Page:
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The Challenge of Leading at Home

leading at home

As pastors, leading at home is one of our primary environments of leadership and by far the most challenging. It’s often a hard topic for men to even talk about because they don’t know what to do or how to do it, have failed in attempts, or just lacked a healthy model in their home of origin. Combine this with the shame some men perceive from their spouse, children, and pastors, compounded with feelings of underperformance, and many give up. But giving up is not the right response; therefore, we must find good ways to grab hold of the baton we have so willingly dropped. We are called to lead in our homes but having the right spirit and doing it in the right way is very important.



To become the man God wants you to be, you need to be a strong leader in your home. And “strong leader” does not entail a domineering, demanding, dictatorial, presence. A strong leader is humble both in spirit and in God- centered, confident will. He is a man who finds ways to influence his family by being a servant, not a dictator. Like Jesus, he will find ways to be strong when required and soft when needed. With each person in his home, he must find a voice that will influence and persuade, winning them over to God’s will, not his own. As men, we are called to lead, but we should assert strength without breaking the spirits of those under our leadership. Sometimes strength demands a soft tone, subtle persuasion, and cunning wisdom that will entice a person toward God’s will. Either way, this requires deep strength and personal confidence.


We should always feel a great responsibility for the spiritual leadership of our home. As men, we feel an almost natural impulse to provide, and provision for our family is essential. God wants us to work to produce food, shelter, clothing, and basic needs. He has modeled this for us as the first provider. But we cannot limit this to natural provision. To provide for only a family’s physical needs is to miss the greatest need: spiritual provision. And as our heavenly Father provided spiritually for us, we are called to provide spiritually for our family. But we must be careful because while we are responsible to our family spiritually, we are not responsible for our family spiritually. We are called to train and teach, but we cannot force anyone to believe in God. And this creates an unusual tension in spiritual leadership. We can pray and prepare, but we cannot push anyone to grow or believe in Jesus Christ. And it is often for this reason that many feel like a failure. But we should never misinterpret our roles when it comes to our spiritual responsibility. We are entirely responsible for our own choices, and we are also fully accountable for teaching and training, but we are not responsible for the independent decisions the people in our household make—even when we feel otherwise.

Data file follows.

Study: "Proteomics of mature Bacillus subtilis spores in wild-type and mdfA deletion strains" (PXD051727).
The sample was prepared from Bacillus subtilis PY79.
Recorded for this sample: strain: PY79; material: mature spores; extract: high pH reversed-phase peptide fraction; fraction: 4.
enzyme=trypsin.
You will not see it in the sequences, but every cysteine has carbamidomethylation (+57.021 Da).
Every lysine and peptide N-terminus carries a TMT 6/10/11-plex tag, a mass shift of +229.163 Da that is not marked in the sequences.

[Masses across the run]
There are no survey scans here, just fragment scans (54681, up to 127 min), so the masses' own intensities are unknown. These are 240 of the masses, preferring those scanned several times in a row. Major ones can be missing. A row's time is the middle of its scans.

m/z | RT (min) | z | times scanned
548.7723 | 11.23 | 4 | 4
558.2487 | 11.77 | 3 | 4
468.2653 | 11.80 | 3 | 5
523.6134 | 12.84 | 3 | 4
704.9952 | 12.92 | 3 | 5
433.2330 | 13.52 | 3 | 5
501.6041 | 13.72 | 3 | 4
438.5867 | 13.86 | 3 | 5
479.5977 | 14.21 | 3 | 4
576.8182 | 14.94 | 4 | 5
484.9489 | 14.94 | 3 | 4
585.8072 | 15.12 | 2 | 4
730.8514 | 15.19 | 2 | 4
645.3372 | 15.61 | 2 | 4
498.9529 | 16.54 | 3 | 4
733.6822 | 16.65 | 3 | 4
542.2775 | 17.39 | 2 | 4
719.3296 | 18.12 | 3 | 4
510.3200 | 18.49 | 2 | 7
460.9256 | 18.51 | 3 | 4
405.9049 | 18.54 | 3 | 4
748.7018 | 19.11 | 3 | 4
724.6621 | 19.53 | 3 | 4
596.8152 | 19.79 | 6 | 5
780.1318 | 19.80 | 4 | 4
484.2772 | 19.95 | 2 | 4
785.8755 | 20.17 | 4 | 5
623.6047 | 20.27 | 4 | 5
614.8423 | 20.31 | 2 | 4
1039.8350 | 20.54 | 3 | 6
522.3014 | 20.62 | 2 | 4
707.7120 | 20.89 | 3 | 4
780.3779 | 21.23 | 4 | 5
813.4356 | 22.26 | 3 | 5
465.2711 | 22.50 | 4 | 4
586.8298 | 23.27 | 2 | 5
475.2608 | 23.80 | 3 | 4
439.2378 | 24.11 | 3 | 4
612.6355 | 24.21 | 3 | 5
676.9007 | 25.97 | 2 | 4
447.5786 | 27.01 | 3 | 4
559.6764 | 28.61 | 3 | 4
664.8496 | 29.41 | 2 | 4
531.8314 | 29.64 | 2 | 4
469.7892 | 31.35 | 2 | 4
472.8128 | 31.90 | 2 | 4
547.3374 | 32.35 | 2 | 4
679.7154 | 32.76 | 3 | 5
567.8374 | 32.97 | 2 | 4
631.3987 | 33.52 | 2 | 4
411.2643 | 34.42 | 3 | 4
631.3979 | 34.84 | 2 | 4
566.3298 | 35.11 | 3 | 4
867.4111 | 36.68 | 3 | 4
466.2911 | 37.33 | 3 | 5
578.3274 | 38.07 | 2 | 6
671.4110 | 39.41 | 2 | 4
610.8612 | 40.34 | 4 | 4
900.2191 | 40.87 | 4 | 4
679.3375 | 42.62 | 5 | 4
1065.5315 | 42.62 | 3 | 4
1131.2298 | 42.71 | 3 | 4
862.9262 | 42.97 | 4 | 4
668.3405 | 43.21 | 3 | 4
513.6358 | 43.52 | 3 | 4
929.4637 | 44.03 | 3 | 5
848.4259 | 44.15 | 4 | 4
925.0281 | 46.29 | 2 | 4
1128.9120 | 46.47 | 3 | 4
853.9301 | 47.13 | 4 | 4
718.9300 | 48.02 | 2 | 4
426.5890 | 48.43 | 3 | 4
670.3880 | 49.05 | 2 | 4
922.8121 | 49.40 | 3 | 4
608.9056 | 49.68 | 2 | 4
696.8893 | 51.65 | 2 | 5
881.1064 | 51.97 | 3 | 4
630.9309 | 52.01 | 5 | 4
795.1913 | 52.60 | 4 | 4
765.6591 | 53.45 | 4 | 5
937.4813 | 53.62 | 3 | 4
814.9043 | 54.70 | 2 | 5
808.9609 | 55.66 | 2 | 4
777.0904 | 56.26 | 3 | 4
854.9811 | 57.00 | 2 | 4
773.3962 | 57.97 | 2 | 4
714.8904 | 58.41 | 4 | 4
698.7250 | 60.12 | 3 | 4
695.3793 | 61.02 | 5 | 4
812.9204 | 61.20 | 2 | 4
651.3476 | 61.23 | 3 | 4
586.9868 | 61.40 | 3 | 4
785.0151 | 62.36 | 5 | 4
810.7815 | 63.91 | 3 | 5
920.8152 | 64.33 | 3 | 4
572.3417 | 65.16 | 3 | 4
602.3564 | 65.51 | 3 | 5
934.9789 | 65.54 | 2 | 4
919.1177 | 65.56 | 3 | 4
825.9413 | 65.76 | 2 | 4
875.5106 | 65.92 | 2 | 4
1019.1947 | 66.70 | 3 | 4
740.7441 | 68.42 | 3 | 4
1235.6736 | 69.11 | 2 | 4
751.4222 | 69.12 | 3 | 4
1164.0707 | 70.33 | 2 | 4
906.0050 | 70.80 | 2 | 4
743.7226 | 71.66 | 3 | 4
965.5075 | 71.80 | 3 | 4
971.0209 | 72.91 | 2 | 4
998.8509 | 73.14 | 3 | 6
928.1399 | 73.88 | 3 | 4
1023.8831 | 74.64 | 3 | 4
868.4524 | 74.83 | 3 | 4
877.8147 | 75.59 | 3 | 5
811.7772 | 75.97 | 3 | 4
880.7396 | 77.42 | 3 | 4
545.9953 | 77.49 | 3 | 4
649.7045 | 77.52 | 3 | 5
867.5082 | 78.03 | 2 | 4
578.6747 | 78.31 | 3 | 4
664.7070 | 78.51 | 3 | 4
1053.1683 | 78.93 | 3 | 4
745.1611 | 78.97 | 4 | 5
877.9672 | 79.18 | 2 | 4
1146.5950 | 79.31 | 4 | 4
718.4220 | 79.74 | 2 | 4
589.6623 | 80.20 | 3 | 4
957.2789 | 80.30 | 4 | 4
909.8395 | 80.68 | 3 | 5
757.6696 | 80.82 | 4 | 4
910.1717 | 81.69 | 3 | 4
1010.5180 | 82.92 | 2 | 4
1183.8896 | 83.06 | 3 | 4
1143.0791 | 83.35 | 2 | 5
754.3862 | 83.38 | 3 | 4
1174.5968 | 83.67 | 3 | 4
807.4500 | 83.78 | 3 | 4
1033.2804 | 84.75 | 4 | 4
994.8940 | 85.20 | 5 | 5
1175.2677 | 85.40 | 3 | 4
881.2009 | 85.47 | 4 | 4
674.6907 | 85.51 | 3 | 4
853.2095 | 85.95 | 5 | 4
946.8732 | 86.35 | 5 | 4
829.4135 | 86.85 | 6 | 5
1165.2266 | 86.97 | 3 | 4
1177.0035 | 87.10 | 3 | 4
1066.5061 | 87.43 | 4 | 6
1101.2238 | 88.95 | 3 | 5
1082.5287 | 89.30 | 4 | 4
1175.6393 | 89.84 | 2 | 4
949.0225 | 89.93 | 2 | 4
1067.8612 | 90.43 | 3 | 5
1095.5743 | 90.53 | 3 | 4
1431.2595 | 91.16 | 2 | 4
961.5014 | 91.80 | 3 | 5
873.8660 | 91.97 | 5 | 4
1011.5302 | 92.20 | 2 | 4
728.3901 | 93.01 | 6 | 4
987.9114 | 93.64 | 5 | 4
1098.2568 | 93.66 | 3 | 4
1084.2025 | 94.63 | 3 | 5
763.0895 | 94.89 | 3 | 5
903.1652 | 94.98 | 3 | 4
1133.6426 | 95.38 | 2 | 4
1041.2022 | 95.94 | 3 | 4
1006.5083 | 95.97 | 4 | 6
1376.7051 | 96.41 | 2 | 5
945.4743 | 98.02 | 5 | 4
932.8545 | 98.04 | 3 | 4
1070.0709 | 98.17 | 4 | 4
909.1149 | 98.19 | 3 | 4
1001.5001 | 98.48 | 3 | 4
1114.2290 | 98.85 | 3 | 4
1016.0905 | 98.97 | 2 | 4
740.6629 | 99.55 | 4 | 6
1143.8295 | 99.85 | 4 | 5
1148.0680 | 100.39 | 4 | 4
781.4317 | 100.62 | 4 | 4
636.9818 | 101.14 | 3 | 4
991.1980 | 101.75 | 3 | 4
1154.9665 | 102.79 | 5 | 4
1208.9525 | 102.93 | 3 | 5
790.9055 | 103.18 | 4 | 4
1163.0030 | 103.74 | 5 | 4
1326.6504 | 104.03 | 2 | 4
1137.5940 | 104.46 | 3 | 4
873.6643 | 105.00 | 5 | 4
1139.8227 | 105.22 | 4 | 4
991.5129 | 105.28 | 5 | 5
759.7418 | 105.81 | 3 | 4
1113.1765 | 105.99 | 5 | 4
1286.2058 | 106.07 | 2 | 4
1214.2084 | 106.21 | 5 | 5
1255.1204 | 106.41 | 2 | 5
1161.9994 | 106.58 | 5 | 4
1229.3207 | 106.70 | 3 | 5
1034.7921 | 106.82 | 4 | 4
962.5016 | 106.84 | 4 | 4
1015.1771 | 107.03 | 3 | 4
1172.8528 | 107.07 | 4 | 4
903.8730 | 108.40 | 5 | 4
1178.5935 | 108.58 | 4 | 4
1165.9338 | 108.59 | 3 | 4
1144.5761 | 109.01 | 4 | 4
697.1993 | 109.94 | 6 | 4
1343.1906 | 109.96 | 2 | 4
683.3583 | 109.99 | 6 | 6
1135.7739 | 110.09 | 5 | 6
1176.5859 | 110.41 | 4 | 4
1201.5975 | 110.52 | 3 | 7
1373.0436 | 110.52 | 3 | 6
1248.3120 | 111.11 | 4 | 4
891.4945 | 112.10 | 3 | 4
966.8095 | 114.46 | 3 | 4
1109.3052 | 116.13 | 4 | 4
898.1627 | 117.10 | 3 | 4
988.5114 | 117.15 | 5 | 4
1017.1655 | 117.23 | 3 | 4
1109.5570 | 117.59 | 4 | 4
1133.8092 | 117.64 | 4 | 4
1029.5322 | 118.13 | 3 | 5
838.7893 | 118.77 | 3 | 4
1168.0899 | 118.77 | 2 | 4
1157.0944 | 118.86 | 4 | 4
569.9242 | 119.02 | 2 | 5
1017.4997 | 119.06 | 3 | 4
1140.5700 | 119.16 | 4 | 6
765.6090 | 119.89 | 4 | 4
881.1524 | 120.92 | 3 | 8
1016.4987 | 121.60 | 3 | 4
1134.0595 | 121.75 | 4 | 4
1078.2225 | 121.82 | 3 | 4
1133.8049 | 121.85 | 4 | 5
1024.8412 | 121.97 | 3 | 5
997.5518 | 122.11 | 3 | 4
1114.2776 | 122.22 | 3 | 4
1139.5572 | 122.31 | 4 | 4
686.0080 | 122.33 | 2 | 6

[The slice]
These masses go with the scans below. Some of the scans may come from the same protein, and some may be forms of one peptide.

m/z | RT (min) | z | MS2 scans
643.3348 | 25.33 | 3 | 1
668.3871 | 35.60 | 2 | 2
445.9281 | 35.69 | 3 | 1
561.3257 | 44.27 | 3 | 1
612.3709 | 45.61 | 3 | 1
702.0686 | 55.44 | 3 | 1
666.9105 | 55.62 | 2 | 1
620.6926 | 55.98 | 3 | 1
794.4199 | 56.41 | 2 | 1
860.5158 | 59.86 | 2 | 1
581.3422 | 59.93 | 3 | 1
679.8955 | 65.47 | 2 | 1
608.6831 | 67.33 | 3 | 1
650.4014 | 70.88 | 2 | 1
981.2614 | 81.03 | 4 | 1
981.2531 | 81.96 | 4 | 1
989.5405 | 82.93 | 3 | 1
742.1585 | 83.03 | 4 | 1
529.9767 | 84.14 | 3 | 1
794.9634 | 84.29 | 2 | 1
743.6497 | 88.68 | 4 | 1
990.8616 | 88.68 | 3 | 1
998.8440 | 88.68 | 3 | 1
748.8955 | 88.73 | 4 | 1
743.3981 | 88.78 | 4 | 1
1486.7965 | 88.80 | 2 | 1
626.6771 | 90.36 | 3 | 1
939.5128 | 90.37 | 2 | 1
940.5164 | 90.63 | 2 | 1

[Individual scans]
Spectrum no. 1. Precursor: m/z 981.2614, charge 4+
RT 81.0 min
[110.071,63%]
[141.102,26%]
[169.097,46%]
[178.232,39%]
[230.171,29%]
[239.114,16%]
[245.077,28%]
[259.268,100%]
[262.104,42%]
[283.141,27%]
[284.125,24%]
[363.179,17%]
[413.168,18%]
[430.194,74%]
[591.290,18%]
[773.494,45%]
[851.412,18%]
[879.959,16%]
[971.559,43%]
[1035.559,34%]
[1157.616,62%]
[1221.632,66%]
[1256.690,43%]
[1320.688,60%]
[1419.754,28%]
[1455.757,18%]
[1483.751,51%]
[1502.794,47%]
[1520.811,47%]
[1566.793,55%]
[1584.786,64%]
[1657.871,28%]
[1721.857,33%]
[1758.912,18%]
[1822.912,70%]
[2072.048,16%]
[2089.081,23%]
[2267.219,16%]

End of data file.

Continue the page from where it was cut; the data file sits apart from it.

One of the great calls in spiritual leadership for the husband is to love his wife as Christ loved the church. And the way He did it was sacrificially, sanctifying her “by the washing of water with the word” (Eph. 5:25). Too many times we see ourselves in competition with our wives’ leadership, or we are combative with her. But this is not the work of a husband. We are commanded to wash our wives in truth from God’s Word, not beat them into submission. This requires a humility that recognizes you are not the truth— God is. Thus, you need to drive her to His truth, not yours.


Most men fail miserably at the first attempt of spiritual leadership. Maybe we think we should present a regular sermon to our family like those we receive at church. This is a commonly held misconception that you may be embarrassed to admit. While I know a few families that hold intermittent worship and devotional times with their families, many men feel ill equipped to lead these. And to be honest, most family members would rather not endure them. So instead, why not turn available moments into teachable moments. Take every moment you do have to share praise, take the opportunity to teach, share a moment from your past, or process something you are reading in God’s Word. This does require active spiritual engagement and discipline, but that’s good for you too.


Think of leading at home one moment at a time. Consider each day how you can spur your family on toward love and good deeds. Refuse to see it as one moment and embrace it as a lifestyle of many moments. Your family will remember the insignificant things you do far more than those planned moments. Like the prayer in the car. The hug in the doorway. The prayer you prayed with them by phone. A listening ear. A thoughtful email. Help with homework. Each of these moments has the divine opportunity just teed up for us by God. Do one thing to lead your family spiritually.


This article is an excerpt from Vince Miller’s book, 20 Lessons That Build a Man’s Family